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Olathe student wins prestigious electrical engineering scholarship

Fri, 11/15/2013

LAWRENCE — University of Kansas sophomore Brett Siegrist has been awarded a prestigious Power and Energy Systems (PES) Scholarship from the Institute of Electrical and Electronics Engineers (IEEE). The multiyear awards are aimed at attracting talented engineers interested in advancing alternative energies, developing smart grid technology and transforming energy generation and distribution.

Siegrist, an electrical engineering major with minors in business and economics, was among 228 undergraduate students from 116 universities across the United States and Canada to participate in the IEEE PES Scholarship Plus Initiative. The program provides up to three years of financial support ― $2,000 the first and second years and $3,000 the final year ― and opportunities to work with hundreds of participating companies in the PES Careers Program.

“I am honored to be selected for the PES Scholarship. The program will provide me with greater exposure to the power industry and available career paths. I am looking forward to exploring the challenges and opportunities within this changing industry,” said Siegrist, who is a member of IEEE, Engineers without Borders and the Engineering Student Council.

EECS Professor James Rowland, who teaches Siegrist in the Circuits I class, has been impressed by Siegrist’s abilities and willingness to learn.

“My heartiest congratulations go to Brett on receiving this well-deserved honor,” said Rowland.  “Brett’s interest and enthusiasm in PES at this early stage of his career can carry him to new levels in the power industry now and after graduation. This is a high honor for him and for our department.”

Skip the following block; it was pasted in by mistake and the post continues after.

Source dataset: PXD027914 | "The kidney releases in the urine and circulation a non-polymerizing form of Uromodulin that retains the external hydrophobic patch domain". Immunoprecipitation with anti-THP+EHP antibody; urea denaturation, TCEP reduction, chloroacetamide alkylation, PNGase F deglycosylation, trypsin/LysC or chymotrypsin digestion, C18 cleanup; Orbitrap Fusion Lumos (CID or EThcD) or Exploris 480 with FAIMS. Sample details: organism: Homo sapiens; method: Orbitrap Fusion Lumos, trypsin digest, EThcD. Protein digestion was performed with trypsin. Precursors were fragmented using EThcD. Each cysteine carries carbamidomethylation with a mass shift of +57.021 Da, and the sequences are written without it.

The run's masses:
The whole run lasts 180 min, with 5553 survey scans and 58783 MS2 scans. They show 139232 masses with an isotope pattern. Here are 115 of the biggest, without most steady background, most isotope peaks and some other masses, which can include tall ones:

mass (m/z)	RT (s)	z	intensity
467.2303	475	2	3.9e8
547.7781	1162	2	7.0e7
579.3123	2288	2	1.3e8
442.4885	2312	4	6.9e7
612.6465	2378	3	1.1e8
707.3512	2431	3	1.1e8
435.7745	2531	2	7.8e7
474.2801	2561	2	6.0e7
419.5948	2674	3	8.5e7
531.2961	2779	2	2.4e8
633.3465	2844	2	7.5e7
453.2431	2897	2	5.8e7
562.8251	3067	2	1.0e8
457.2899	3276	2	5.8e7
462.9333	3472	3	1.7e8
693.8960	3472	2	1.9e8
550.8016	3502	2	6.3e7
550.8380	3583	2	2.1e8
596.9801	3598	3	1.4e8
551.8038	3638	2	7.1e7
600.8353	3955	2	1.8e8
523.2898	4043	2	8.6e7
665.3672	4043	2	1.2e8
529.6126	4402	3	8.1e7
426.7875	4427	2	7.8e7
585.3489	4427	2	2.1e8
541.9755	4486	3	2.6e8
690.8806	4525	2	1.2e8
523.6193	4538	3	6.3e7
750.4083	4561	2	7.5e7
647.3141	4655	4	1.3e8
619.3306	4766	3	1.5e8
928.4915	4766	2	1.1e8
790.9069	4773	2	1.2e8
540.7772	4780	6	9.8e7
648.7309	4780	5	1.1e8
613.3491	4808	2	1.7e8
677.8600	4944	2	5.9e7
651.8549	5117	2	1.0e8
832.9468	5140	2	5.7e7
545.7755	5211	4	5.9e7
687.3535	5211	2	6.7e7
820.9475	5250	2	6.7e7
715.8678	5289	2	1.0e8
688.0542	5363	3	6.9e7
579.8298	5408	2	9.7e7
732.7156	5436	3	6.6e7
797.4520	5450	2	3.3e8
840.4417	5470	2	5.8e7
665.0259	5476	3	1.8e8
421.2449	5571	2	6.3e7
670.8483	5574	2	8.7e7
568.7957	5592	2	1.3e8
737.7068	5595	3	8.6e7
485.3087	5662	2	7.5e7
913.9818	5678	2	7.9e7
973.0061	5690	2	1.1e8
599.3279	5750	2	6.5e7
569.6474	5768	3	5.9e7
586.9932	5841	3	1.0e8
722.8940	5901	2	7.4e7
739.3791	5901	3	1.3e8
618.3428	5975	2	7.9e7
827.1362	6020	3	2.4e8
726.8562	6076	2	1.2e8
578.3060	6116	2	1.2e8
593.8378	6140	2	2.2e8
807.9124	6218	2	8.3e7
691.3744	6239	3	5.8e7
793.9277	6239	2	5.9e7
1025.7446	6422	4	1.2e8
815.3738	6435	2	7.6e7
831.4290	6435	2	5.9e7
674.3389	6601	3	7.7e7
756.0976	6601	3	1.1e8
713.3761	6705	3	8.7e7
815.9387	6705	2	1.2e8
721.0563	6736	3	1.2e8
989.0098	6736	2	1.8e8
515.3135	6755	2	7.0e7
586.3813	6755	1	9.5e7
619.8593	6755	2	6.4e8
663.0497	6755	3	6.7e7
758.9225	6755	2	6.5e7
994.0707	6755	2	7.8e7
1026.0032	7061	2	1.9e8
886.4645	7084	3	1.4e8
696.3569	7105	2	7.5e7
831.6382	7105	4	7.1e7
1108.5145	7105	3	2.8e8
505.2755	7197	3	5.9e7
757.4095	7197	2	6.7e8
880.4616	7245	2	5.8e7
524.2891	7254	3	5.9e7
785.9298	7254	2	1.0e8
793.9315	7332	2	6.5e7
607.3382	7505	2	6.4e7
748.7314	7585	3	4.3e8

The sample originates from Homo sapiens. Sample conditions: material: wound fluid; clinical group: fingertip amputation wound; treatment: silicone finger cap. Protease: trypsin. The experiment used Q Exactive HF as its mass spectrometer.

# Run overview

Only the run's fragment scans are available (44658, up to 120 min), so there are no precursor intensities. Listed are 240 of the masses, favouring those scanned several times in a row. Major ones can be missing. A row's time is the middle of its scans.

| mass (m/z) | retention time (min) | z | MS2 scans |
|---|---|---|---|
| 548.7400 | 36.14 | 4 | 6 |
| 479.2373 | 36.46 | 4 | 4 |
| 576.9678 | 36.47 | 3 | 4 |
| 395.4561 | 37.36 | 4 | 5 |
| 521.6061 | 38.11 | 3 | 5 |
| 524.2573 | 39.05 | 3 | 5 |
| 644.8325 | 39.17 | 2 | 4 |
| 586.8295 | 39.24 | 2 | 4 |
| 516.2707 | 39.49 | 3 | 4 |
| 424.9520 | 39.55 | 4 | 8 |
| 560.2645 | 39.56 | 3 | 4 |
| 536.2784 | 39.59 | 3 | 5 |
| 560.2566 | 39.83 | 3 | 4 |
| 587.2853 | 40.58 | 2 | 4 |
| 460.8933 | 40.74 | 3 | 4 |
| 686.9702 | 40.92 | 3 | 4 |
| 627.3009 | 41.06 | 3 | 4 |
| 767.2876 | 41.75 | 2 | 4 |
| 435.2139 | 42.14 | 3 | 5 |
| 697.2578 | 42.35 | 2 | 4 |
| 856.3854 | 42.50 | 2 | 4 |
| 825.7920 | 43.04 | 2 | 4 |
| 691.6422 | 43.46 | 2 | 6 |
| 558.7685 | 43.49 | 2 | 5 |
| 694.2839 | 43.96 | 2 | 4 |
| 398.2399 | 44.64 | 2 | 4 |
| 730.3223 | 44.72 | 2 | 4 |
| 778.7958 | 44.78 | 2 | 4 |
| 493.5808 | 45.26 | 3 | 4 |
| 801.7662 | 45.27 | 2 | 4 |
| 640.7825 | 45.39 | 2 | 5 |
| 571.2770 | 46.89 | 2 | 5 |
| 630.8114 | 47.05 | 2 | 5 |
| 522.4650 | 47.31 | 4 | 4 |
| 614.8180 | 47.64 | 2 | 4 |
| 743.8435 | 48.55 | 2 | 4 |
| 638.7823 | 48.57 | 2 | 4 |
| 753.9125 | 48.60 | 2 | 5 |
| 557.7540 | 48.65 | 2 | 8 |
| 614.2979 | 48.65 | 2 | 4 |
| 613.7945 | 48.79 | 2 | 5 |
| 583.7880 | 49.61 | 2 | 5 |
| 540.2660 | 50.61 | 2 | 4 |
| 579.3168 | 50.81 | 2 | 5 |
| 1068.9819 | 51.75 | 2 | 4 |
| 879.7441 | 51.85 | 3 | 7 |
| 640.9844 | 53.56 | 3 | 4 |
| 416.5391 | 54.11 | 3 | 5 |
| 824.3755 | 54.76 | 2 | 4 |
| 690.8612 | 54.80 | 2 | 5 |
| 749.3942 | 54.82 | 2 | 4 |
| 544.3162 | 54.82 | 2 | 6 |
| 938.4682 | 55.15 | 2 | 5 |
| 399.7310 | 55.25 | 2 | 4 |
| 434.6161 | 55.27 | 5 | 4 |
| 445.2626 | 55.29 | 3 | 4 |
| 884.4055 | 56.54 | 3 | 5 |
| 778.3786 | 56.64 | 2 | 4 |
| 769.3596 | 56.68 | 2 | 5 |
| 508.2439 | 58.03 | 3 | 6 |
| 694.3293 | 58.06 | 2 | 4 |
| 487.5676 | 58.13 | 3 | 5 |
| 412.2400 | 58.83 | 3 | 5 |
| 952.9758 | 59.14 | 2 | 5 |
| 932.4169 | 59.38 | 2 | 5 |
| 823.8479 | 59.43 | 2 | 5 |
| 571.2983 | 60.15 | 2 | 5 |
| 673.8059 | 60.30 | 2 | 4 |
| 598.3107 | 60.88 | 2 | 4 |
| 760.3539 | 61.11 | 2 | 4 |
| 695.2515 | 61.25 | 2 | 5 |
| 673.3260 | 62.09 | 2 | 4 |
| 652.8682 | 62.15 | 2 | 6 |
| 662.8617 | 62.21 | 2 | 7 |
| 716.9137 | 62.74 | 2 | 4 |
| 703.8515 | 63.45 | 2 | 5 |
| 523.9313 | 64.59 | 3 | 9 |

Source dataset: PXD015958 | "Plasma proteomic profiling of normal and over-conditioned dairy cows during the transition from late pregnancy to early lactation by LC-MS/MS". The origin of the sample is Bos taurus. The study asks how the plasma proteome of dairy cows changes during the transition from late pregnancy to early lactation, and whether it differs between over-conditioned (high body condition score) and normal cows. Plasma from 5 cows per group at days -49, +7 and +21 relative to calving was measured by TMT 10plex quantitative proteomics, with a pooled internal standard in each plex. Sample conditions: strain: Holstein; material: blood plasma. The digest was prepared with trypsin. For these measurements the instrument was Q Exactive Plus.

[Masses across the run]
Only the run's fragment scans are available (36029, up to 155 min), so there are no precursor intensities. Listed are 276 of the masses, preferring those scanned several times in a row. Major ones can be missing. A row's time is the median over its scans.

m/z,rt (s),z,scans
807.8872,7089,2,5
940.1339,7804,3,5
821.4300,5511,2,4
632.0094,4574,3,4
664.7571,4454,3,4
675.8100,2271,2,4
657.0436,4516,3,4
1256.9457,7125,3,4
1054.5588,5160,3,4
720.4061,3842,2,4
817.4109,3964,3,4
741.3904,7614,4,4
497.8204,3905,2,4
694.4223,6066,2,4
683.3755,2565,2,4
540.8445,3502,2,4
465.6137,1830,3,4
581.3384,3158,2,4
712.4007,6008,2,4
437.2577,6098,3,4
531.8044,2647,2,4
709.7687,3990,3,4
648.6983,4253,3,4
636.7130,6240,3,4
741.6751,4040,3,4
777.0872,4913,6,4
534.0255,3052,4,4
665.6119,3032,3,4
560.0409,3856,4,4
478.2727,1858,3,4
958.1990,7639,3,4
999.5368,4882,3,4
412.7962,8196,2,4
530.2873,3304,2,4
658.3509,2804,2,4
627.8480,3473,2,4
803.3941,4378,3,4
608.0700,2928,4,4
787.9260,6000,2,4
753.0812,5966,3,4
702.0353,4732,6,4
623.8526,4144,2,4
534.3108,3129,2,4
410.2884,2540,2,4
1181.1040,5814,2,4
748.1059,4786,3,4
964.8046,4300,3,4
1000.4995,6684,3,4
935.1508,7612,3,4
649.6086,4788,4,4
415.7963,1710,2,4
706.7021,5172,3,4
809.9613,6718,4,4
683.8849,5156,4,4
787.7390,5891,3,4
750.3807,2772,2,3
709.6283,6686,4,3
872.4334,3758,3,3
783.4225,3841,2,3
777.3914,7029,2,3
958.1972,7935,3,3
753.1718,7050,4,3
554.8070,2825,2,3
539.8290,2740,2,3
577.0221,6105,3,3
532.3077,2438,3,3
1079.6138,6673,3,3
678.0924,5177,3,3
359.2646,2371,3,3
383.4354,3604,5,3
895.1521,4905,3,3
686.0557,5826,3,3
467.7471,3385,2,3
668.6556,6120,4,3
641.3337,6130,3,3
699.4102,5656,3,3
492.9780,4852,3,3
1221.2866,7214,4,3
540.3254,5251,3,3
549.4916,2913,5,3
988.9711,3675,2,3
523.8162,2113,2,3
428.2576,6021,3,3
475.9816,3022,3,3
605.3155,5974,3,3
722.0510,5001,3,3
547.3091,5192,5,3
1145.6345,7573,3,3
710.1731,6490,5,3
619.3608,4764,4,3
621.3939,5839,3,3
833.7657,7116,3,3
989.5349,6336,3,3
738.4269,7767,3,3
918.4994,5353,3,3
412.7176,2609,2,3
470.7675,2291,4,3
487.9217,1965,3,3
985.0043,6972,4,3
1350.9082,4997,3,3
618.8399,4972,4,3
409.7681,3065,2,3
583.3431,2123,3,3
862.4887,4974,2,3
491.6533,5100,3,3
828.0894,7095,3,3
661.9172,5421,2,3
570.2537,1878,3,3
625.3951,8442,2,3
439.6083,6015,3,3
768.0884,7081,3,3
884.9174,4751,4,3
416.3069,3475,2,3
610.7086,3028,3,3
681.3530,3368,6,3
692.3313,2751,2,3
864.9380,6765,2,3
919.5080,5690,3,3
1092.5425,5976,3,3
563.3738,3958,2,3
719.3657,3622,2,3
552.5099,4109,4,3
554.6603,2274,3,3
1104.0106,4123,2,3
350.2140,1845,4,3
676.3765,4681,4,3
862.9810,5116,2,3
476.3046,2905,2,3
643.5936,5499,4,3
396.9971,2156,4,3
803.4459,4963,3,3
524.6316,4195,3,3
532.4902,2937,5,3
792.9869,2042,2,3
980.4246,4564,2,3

A group of industry and academic representatives selected recipients based on their academic preparation, extracurricular activities and leadership skills. They also assessed students’ interest in power and energy engineering and their potential for a successful career within the field. PES scholars must reapply annually to ensure they are meeting requirements, such as power engineering courses and work experience within the energy field.  Students must take nine credit hours of power courses and complete two internships.

Siegrist will benefit from expanded power engineering course offerings and new workstations in the Dunwoodie Power Lab.  Student interest led the department to create multidisciplinary courses in energy production and storage systems that focus on alternative and traditional power sources.

Greater environmental awareness and the emergence of renewable energies are credited with the surge in enrollment, said Associate Professor Tom Glavinich, who teaches power systems analysis.  He notes the recent additions to the Dunwoodie Lab will provide Siegrist and other EECS students with a hands-on interdisciplinary education in electric energy systems.

“I think many people my age are concerned about the environment and are drawn to power systems engineering. It is exciting to join an industry in a time of innovation and forward thinking, and I look forward to being a part of the change in the power and energy industry,” Siegrist said.  



Travel to New York and perform on one of the greatest stages in the nation? KU's Wind Ensemble did just that. In March 2013, the University of Kansas Wind Ensemble made the trip of a lifetime to perform the world premiere of composer Mohammed Fairouz’s Symphony No. 4, In the Shadow of No Towers at Carnegie Hall. http://bit.ly/1nXMXr9 Tags: University of Kansas Wind Ensemble KU School of Music Carnegie Hall #KUdifference #music #symphony
Journey to Carnegie Hall
One of America’s most esteemed concert bands, the University of Kansas Wind Ensemble, came to Carnegie Hall to introduce a commissioned work with the potential to resonate well beyond the usual college circuit... - New York Times review

Boy with autism benefits from KU student’s undergraduate research Two-year-old Mark’s first haircut in a salon was pretty traumatic. He screamed. He cried. His dad had to restrain him – Mark has autism and a haircut wasn’t part of his routine. But there’s a happy ending. The experience led KU senior Kristin Miller to seek an Undergraduate Research Award (see http://bit.ly/1xod9VT) to develop ways for children with developmental disabilities like Mark to learn how to accept routine health care treatment, such as going to the dentist — or even getting a buzz cut. Watch the video to see why it has been especially rewarding for Miller to help children like Mark.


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